Ever asked a nurse caring for you where he/she attended school? In nursing, the name recognition is useless...in my opinion. Go with a cheaper option
    JoyNPikachu98 likes this.
  10. Visit  AutoRotate profile page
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    Quote from PMFB-RN
    *** I live in a rural area of Wisconsin. As a staff nurse in the SICU I make $87K and change with good benifits At my hospital new grads start at $64K. Cost of living here is very low as well.

    *** Of course but CRNAs are NOT NPs. Whole different kettel of fish.

    *** If I wanted to spend 8 years in college, plus spend at least a couple years getting experience I would expect to make a LOT, LOT more than $100K. Seems silly to me to spend all that time getting DNP. PA school is only two years (assume BS degree already) and CRNA school is 27 months. PAs who are not involved in surgery make about what NPs make, surgery PAs make much more.

    *** Well I respectfully disagree. I think it's a terrable deal. The cost of the school is minor, the real cost is in time. The DNP represent a significant increase in investment of time and money (cost, lost wages, etc) without an increase in pay. Maybe where you live it is different but the DNP prepared NPs at my medical center start at exactly the same pay as masters prepared NPs. The DNP prepared CRNA grads expected to start applying soon will not be starting at a higher wage.
    I think PA and CRNA school offer much better return on investment than the DNP NP does.
    Perhaps the people who are going for the NP want to do so for the increased responsibility and independence that comes with the title, or the future earning potential of the degree. I'll also go ahead and "respectfully" throw the BS flag on your hospital in rural WI offering new grads $64k.
  11. Visit  PMFB-RN profile page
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    Perhaps the people who are going for the NP want to do so for the increased responsibility and independence that comes with the title, or the future earning potential of the degree.
    *** There isn't any increased responsibiliety or independence or future earning potential for DNP NPs vs MSN NPs.

    I'll also go ahead and "respectfully" throw the BS flag on your hospital in rural WI offering new grads $64k.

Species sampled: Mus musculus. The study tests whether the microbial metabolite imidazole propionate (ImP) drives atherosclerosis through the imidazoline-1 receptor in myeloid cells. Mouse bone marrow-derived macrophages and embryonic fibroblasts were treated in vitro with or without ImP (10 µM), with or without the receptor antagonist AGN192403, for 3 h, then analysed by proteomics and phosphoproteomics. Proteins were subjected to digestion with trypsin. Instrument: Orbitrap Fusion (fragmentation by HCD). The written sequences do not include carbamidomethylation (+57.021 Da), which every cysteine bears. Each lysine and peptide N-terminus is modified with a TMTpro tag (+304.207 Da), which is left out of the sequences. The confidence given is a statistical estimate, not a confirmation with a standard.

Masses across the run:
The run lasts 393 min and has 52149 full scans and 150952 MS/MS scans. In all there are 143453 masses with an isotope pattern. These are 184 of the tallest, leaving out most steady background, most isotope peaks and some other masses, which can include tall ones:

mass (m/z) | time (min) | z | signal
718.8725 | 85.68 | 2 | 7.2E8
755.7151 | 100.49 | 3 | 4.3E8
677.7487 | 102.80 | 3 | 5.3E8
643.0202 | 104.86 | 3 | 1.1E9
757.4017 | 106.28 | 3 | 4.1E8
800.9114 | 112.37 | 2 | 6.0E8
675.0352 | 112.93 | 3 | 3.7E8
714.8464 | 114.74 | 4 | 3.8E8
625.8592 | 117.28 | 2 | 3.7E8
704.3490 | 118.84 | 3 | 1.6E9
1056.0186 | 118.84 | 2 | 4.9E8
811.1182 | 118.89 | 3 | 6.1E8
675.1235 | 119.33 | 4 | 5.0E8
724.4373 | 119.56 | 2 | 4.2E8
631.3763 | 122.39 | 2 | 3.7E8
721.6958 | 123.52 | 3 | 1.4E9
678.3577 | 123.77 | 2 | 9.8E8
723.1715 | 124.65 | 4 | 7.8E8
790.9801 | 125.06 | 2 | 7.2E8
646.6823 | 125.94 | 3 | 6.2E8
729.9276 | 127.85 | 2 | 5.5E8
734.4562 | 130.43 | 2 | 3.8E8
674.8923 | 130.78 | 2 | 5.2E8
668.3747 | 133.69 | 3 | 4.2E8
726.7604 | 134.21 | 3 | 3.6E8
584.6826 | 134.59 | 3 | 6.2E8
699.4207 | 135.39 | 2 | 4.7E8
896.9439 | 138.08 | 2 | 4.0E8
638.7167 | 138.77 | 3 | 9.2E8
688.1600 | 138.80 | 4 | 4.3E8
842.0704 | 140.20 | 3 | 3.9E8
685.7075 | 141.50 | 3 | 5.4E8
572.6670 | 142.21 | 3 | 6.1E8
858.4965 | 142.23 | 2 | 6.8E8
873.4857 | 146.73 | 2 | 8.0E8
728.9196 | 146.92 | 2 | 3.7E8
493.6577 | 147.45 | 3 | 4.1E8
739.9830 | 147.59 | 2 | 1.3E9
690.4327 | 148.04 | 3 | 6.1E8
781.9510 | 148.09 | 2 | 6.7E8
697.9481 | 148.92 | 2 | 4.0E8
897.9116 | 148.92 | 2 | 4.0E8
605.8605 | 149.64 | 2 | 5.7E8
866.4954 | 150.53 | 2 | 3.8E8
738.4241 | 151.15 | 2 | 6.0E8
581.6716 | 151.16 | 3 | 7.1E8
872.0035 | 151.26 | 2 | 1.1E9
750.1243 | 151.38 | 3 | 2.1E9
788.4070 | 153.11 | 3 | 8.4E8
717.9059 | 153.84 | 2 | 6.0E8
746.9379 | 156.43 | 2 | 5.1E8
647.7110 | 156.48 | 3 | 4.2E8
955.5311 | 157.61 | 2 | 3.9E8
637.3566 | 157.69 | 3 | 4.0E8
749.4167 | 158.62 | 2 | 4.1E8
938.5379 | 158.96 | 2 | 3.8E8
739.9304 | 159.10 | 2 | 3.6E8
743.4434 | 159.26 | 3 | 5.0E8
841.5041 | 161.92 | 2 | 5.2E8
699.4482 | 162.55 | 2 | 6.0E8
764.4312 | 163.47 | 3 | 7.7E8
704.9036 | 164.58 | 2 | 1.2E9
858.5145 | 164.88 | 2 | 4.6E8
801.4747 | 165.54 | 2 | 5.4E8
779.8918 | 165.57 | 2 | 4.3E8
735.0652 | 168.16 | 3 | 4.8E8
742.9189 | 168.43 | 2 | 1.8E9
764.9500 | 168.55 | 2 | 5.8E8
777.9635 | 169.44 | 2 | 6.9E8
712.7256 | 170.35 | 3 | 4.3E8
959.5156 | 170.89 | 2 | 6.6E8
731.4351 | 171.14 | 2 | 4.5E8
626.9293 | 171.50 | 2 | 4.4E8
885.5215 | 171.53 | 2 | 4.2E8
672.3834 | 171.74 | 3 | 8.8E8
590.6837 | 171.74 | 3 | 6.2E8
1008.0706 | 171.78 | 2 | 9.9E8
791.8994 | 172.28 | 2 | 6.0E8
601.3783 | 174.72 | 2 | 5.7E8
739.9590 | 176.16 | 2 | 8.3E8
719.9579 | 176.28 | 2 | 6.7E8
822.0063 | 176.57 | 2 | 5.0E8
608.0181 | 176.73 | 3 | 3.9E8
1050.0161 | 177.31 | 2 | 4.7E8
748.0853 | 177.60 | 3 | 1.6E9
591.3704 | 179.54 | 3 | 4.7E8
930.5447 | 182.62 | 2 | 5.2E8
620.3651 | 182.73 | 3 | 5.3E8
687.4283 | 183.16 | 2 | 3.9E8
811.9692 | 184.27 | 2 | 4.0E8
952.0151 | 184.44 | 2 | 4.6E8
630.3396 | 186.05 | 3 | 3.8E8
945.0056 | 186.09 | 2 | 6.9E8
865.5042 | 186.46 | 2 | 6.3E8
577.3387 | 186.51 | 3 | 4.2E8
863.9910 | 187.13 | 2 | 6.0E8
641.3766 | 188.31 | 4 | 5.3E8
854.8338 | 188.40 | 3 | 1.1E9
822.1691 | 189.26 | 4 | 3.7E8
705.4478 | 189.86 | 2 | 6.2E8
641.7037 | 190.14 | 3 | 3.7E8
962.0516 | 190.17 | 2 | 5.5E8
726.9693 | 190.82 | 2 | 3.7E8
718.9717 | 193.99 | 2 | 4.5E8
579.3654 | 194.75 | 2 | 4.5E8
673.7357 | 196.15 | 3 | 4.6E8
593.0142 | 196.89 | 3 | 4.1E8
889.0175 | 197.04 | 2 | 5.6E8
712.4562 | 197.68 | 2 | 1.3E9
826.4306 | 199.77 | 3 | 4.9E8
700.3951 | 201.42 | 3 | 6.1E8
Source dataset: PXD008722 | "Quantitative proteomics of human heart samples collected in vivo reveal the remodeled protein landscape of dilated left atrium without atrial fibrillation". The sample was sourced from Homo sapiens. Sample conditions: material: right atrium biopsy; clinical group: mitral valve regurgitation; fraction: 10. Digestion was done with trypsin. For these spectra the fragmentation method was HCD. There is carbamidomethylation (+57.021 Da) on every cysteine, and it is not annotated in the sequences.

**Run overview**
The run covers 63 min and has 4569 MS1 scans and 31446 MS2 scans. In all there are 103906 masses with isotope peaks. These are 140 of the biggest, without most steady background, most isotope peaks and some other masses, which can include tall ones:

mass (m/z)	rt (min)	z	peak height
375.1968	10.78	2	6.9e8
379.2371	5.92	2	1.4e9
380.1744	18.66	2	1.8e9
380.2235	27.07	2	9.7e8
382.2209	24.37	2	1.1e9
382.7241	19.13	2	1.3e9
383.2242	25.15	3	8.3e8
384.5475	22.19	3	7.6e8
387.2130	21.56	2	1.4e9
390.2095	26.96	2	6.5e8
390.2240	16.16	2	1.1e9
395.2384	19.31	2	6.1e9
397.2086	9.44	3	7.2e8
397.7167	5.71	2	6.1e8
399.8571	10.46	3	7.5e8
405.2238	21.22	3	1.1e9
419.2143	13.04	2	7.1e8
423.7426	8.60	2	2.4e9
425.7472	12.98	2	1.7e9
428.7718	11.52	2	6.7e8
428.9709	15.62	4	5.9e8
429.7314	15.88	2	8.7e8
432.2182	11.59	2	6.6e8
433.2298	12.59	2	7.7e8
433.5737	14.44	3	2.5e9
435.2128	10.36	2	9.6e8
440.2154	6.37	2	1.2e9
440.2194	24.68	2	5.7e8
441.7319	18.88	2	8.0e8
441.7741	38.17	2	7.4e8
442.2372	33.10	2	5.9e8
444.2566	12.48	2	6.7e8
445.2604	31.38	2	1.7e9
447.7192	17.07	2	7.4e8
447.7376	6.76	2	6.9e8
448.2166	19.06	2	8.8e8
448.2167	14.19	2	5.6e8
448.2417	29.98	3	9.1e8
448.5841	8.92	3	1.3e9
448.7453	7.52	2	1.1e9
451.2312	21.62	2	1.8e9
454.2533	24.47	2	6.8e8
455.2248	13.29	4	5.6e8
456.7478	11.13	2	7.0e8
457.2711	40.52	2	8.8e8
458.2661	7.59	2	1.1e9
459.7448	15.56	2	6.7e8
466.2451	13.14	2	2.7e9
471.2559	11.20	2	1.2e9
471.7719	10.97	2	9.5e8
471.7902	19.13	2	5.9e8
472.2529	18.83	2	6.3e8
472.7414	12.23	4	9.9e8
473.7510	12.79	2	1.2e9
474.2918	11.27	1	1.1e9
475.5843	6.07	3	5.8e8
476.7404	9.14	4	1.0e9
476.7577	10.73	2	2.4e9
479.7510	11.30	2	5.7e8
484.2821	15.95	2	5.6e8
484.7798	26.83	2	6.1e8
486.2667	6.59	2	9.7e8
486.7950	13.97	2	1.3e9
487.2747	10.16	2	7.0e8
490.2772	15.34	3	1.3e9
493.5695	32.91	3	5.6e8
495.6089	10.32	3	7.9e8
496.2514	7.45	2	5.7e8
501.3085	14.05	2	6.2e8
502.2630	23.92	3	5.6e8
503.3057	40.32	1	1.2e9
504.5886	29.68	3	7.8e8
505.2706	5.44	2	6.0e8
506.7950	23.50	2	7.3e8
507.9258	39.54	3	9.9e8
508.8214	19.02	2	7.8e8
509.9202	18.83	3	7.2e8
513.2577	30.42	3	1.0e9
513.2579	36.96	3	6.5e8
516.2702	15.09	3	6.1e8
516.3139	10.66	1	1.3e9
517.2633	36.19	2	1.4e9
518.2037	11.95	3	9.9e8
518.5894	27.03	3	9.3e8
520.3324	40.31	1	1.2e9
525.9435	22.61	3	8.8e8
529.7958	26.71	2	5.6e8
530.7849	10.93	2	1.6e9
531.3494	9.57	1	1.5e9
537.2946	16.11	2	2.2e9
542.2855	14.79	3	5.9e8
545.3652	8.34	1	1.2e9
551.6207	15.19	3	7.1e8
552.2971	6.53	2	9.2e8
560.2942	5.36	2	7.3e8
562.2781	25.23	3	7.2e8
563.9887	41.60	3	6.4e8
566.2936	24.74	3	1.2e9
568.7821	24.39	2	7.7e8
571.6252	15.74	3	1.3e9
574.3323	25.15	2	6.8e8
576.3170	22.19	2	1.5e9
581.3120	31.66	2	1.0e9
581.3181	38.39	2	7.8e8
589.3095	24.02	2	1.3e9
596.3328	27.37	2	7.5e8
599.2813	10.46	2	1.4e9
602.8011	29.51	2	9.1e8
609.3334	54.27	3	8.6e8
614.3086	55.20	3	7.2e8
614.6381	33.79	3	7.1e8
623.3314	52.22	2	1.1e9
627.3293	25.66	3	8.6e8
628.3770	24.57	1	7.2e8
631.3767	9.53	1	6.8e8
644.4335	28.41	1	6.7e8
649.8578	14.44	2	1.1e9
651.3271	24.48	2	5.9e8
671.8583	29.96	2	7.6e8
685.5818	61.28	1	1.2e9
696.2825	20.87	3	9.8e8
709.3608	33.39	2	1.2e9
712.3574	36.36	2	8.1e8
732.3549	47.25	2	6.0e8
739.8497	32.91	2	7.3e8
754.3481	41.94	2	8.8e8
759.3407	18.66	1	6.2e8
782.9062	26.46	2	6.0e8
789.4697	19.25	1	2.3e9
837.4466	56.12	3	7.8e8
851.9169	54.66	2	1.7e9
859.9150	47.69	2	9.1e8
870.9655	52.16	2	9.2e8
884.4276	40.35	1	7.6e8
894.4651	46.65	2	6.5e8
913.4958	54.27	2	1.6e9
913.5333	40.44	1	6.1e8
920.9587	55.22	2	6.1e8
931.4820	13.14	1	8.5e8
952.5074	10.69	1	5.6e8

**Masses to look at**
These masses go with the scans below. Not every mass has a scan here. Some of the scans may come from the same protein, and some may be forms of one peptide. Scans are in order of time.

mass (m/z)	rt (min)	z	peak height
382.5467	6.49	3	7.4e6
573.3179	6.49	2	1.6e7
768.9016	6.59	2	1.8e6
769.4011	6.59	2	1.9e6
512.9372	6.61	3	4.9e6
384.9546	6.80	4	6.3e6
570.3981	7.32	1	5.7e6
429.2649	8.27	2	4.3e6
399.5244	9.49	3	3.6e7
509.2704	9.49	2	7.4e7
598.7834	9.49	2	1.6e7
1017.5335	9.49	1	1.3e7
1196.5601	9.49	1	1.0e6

*** OK I am sure you know better than me.
  12. Visit  AutoRotate profile page
    0
    Quote from PMFB-RN
    *** There isn't any increased responsibiliety or independence or future earning potential for DNP NPs vs MSN NPs.
    "If I wanted to spend 8 years in college, plus spend at least a couple years getting experience I would expect to make a LOT, LOT more than $100K."
    This is the statement to which I was referring, not the MSN NP vs. DNP.

    As far as salary is concerned, I am just interested as to how you arrived at that number for new grads. A quick search online reveals that the average staff nurse (not new grad) in Milwaukee WI makes $63k. See here:
    Salary.com Salary Wizard- Do you know what you're worth?
    This site seems fairly accurate based upon what it says for my area. I'm not saying that you are misleading anyone; I'm saying that it's counterintuitive that at a rural hospital (fewer beds, lower acuity patients from lower level trauma certification, fewer surgeries, less revenue) they could afford to pay new grads more than the average staff nurse at a hospital in the largest city in the state.

  13. Visit  PMFB-RN profile page
    0

    "If I wanted to spend 8 years in college, plus spend at least a couple years getting experience I would expect to make a LOT, LOT more than $100K."
    This is the statement to which I was referring, not the MSN NP vs. DNP.
    *** But that statement was only made in relation to the DNP NP. 8 years in school plus a couple years experience isn't required for MNS NP.

    As far as salary is concerned, I am just interested as to how you arrived at that number for new grads. A quick search online reveals that the average staff nurse (not new grad) in Milwaukee WI makes $63k. See here:
    Salary.com Salary Wizard- Do you know what you're worth?
    This site seems fairly accurate based upon what it says for my area. I'm not saying that you are misleading anyone; I'm saying that it's counterintuitive that at a rural hospital (fewer beds, lower acuity patients from lower level trauma certification, fewer surgeries, less revenue) they could afford to pay new grads more than the average staff nurse at a hospital in the largest city in the state.
    *** Live in rural area, work in the city. I am rural, hopital isn't.